(January 2012) The news cycle is like a carousel whose riders are ever changing. For a brief moment in September, the Green Flight Challenge swept past: NASA handed a prize of $1.35 million to an airplane that had achieved an efficiency of 400 passenger-miles per gallon. Huh? said the world — and then along came Jen and Angie.
The contest that had produced this surprising but ephemeral result was set in motion by the CAFE (Comparative Aircraft Flight Efficiency) Foundation, which for the past three decades has encouraged innovation and refinement in general aviation with a series of programs and competitions. It started with the CAFE races, efficiency contests that took place in northern California from 1981 to 1990. Based on an evolving formula combining speed, fuel consumption and payload, they had quite an impact: Several airplanes, including Burt Rutan’s Catbird, were specially designed as CAFE racers. But toward the end it seemed as though the universe of hyperefficient CAFE winners had shrunk to the VariEzes of two monomaniacal modifiers, Gary Hertzler and Klaus Savier.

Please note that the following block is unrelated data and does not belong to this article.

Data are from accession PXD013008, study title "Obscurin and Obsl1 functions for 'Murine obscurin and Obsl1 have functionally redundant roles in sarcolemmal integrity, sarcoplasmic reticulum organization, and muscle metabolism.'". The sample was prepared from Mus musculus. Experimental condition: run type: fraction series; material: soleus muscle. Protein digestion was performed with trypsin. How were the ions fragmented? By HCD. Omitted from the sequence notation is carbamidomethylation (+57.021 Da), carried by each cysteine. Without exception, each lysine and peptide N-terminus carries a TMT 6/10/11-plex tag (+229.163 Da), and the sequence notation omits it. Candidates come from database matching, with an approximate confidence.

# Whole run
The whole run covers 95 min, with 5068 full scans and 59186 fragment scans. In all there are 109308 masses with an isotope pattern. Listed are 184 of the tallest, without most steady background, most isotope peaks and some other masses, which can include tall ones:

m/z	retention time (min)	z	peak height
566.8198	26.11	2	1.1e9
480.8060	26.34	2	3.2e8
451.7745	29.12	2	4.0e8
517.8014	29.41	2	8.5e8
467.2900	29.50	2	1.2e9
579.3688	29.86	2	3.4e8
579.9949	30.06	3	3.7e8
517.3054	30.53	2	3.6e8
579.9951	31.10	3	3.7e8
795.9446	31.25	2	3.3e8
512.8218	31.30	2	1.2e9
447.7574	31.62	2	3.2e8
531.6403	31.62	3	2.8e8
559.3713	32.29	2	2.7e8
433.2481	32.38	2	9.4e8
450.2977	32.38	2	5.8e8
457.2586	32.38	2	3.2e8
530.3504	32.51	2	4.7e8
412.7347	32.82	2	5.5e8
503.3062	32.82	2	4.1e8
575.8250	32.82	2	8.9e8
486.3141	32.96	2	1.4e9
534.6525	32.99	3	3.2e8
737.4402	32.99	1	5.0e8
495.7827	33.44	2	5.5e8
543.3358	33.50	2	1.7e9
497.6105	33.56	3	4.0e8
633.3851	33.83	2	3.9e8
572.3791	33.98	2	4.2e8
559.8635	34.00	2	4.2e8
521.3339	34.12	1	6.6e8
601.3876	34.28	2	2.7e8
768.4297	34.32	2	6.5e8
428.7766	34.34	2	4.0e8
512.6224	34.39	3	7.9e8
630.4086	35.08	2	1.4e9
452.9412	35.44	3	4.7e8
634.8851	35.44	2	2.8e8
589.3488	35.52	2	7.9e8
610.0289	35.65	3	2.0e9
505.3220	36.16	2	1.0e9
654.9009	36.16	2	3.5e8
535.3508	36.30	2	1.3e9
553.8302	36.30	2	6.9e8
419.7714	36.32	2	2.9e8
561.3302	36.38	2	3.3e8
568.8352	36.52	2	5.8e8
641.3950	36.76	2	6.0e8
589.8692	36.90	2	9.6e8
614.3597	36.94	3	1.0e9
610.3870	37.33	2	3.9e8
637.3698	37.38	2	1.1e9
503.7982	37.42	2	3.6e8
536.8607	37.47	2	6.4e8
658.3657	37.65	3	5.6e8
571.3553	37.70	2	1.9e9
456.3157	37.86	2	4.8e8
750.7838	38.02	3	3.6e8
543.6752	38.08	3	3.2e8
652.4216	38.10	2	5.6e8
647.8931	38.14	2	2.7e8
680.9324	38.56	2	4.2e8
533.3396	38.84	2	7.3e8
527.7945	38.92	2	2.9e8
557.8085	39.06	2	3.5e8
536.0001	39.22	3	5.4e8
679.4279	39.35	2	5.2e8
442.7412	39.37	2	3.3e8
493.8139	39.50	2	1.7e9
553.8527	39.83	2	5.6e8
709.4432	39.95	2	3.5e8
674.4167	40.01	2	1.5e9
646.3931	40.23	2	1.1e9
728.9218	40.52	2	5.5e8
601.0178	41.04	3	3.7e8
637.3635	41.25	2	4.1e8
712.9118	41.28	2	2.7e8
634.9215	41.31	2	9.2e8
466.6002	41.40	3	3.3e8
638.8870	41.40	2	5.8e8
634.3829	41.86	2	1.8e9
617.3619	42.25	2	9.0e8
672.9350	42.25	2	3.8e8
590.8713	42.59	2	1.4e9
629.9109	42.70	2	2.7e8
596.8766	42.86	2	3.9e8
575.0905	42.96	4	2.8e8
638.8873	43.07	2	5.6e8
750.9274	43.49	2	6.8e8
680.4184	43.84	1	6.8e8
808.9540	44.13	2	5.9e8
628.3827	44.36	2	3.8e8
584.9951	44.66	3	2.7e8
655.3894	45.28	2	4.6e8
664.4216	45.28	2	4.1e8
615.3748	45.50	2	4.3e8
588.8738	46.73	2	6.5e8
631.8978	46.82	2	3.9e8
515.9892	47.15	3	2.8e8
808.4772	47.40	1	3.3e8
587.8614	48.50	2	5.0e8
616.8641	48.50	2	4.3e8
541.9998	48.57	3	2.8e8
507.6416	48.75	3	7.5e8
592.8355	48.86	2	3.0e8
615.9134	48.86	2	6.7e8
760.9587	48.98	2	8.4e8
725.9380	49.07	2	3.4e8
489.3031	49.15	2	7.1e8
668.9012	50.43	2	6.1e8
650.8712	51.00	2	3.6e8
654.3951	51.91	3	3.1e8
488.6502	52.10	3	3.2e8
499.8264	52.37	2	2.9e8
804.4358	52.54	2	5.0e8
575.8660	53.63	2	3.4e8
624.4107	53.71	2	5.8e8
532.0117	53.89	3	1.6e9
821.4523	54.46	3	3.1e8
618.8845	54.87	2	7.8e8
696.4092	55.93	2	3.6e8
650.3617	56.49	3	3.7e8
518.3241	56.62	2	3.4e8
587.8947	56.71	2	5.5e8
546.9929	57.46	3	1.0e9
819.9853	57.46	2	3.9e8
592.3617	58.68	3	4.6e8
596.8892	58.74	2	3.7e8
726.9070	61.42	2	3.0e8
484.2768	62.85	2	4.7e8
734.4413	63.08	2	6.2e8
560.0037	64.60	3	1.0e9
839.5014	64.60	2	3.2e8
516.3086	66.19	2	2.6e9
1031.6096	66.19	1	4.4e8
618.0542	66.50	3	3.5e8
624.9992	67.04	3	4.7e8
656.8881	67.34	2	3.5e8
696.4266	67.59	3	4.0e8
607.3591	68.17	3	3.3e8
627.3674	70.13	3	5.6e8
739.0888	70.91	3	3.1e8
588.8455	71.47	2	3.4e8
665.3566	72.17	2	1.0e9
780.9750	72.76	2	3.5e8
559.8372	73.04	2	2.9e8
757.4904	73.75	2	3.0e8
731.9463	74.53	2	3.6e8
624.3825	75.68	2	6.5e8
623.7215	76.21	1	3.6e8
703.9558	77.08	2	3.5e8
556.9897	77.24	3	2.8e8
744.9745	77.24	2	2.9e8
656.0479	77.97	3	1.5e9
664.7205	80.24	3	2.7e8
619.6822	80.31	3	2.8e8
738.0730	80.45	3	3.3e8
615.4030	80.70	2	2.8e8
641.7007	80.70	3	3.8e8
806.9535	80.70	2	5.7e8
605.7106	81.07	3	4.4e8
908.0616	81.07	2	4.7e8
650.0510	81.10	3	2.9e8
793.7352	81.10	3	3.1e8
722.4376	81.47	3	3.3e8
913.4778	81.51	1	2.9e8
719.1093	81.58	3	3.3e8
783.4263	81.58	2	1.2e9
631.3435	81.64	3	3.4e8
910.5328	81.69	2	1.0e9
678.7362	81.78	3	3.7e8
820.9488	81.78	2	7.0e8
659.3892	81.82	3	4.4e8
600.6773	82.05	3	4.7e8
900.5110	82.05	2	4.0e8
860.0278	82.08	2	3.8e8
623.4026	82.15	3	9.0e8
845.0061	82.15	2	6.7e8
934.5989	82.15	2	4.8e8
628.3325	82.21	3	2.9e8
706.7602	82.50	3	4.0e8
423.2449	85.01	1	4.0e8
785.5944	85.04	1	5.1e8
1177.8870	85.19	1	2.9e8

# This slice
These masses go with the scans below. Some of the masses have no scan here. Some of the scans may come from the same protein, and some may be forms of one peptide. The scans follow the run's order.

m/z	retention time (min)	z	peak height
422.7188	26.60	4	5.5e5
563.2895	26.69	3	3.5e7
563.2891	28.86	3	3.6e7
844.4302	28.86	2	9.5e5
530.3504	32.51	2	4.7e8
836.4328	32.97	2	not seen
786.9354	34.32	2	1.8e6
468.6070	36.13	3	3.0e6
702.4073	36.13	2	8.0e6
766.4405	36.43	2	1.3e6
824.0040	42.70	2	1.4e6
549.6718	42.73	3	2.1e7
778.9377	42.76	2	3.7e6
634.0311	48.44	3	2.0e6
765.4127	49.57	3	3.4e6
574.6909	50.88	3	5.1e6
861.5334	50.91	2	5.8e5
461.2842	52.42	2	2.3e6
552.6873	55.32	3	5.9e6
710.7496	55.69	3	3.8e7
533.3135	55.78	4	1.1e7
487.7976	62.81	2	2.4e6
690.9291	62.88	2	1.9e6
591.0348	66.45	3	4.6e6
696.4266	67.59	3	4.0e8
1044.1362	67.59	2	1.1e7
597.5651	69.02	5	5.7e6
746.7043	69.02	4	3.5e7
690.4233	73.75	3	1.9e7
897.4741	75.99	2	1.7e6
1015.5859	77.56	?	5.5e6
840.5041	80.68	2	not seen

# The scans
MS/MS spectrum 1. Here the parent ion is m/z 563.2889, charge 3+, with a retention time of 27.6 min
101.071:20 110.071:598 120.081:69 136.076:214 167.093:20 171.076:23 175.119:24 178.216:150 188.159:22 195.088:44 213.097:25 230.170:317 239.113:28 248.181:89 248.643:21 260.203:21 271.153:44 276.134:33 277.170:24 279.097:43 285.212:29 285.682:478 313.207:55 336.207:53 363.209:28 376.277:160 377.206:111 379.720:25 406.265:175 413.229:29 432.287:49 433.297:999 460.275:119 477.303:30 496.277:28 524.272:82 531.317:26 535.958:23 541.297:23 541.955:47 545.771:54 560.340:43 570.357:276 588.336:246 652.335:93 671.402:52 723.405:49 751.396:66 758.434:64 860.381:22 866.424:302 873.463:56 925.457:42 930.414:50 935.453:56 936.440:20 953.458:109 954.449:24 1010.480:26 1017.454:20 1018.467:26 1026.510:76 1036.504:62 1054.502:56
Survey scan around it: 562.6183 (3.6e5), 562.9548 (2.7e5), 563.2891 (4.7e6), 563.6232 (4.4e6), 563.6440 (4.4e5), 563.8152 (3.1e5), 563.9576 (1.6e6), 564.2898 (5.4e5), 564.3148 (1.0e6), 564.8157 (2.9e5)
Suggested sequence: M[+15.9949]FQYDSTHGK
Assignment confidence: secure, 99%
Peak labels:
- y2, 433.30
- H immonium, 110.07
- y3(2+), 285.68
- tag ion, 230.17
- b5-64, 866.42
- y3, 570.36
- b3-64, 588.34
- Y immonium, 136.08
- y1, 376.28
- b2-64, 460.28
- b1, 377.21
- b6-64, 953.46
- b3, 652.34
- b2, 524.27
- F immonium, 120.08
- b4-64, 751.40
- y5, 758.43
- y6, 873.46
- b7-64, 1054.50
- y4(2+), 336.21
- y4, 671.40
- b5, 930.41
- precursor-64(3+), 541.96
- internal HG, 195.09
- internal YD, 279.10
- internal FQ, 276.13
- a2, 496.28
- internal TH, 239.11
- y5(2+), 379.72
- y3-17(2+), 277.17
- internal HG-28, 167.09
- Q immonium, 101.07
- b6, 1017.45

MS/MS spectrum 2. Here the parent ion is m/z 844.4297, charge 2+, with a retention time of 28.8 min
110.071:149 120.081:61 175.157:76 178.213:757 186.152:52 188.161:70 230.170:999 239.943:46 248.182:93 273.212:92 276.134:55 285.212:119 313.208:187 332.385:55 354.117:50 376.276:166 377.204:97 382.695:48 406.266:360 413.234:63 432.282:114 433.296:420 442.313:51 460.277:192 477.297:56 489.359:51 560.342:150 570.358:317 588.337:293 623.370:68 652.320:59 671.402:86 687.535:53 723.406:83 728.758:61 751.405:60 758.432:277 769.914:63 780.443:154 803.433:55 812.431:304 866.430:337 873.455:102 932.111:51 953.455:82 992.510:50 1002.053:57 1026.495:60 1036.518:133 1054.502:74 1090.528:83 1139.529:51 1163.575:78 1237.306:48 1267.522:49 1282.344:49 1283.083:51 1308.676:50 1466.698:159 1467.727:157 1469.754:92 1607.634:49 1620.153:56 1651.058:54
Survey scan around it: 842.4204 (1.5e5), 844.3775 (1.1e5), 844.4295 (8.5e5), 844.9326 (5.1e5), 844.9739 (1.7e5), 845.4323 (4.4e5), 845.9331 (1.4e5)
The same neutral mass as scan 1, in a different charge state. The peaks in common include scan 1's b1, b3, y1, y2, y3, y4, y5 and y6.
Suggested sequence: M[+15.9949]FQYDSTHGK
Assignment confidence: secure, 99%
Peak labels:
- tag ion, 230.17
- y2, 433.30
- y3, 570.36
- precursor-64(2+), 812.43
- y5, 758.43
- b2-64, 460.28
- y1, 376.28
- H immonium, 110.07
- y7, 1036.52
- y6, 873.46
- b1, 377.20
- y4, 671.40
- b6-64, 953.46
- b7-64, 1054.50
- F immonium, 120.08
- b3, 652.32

After the CAFE races came the Triaviathon. The all-time champion of that contest, which measured only minimum and maximum speed and rate of climb, was the Lycoming IO-360-powered RV-4 of Dave Anders, which managed to stay aloft at less than 39 knots, hit a top speed of 218 knots and climb at more than 3,300 fpm.
It is interesting that the most successful contestants in the CAFE races and the Triaviathons were not purpose-built airplanes but highly optimized instances of stock designs. If this means anything, it seems to be that persistent experimentation and fanatical attention to detail, rather than basic design, are the keys to
In recent years, the CAFE Foundation has been agitating for a paradigm shift in airplane design. To suggest a clean break with all that we take for granted, it calls the still imaginary airplanes of the future PAVs — personal aerial vehicles. They should be capable of operating out of tiny airports or no airport at all; should be quiet, nonpolluting and affordable to operate; should have simple, standardized controls; and should incorporate robotic and all-weather capabilities that reduce the skill level required of pilots to about that needed to operate a rented Chevrolet.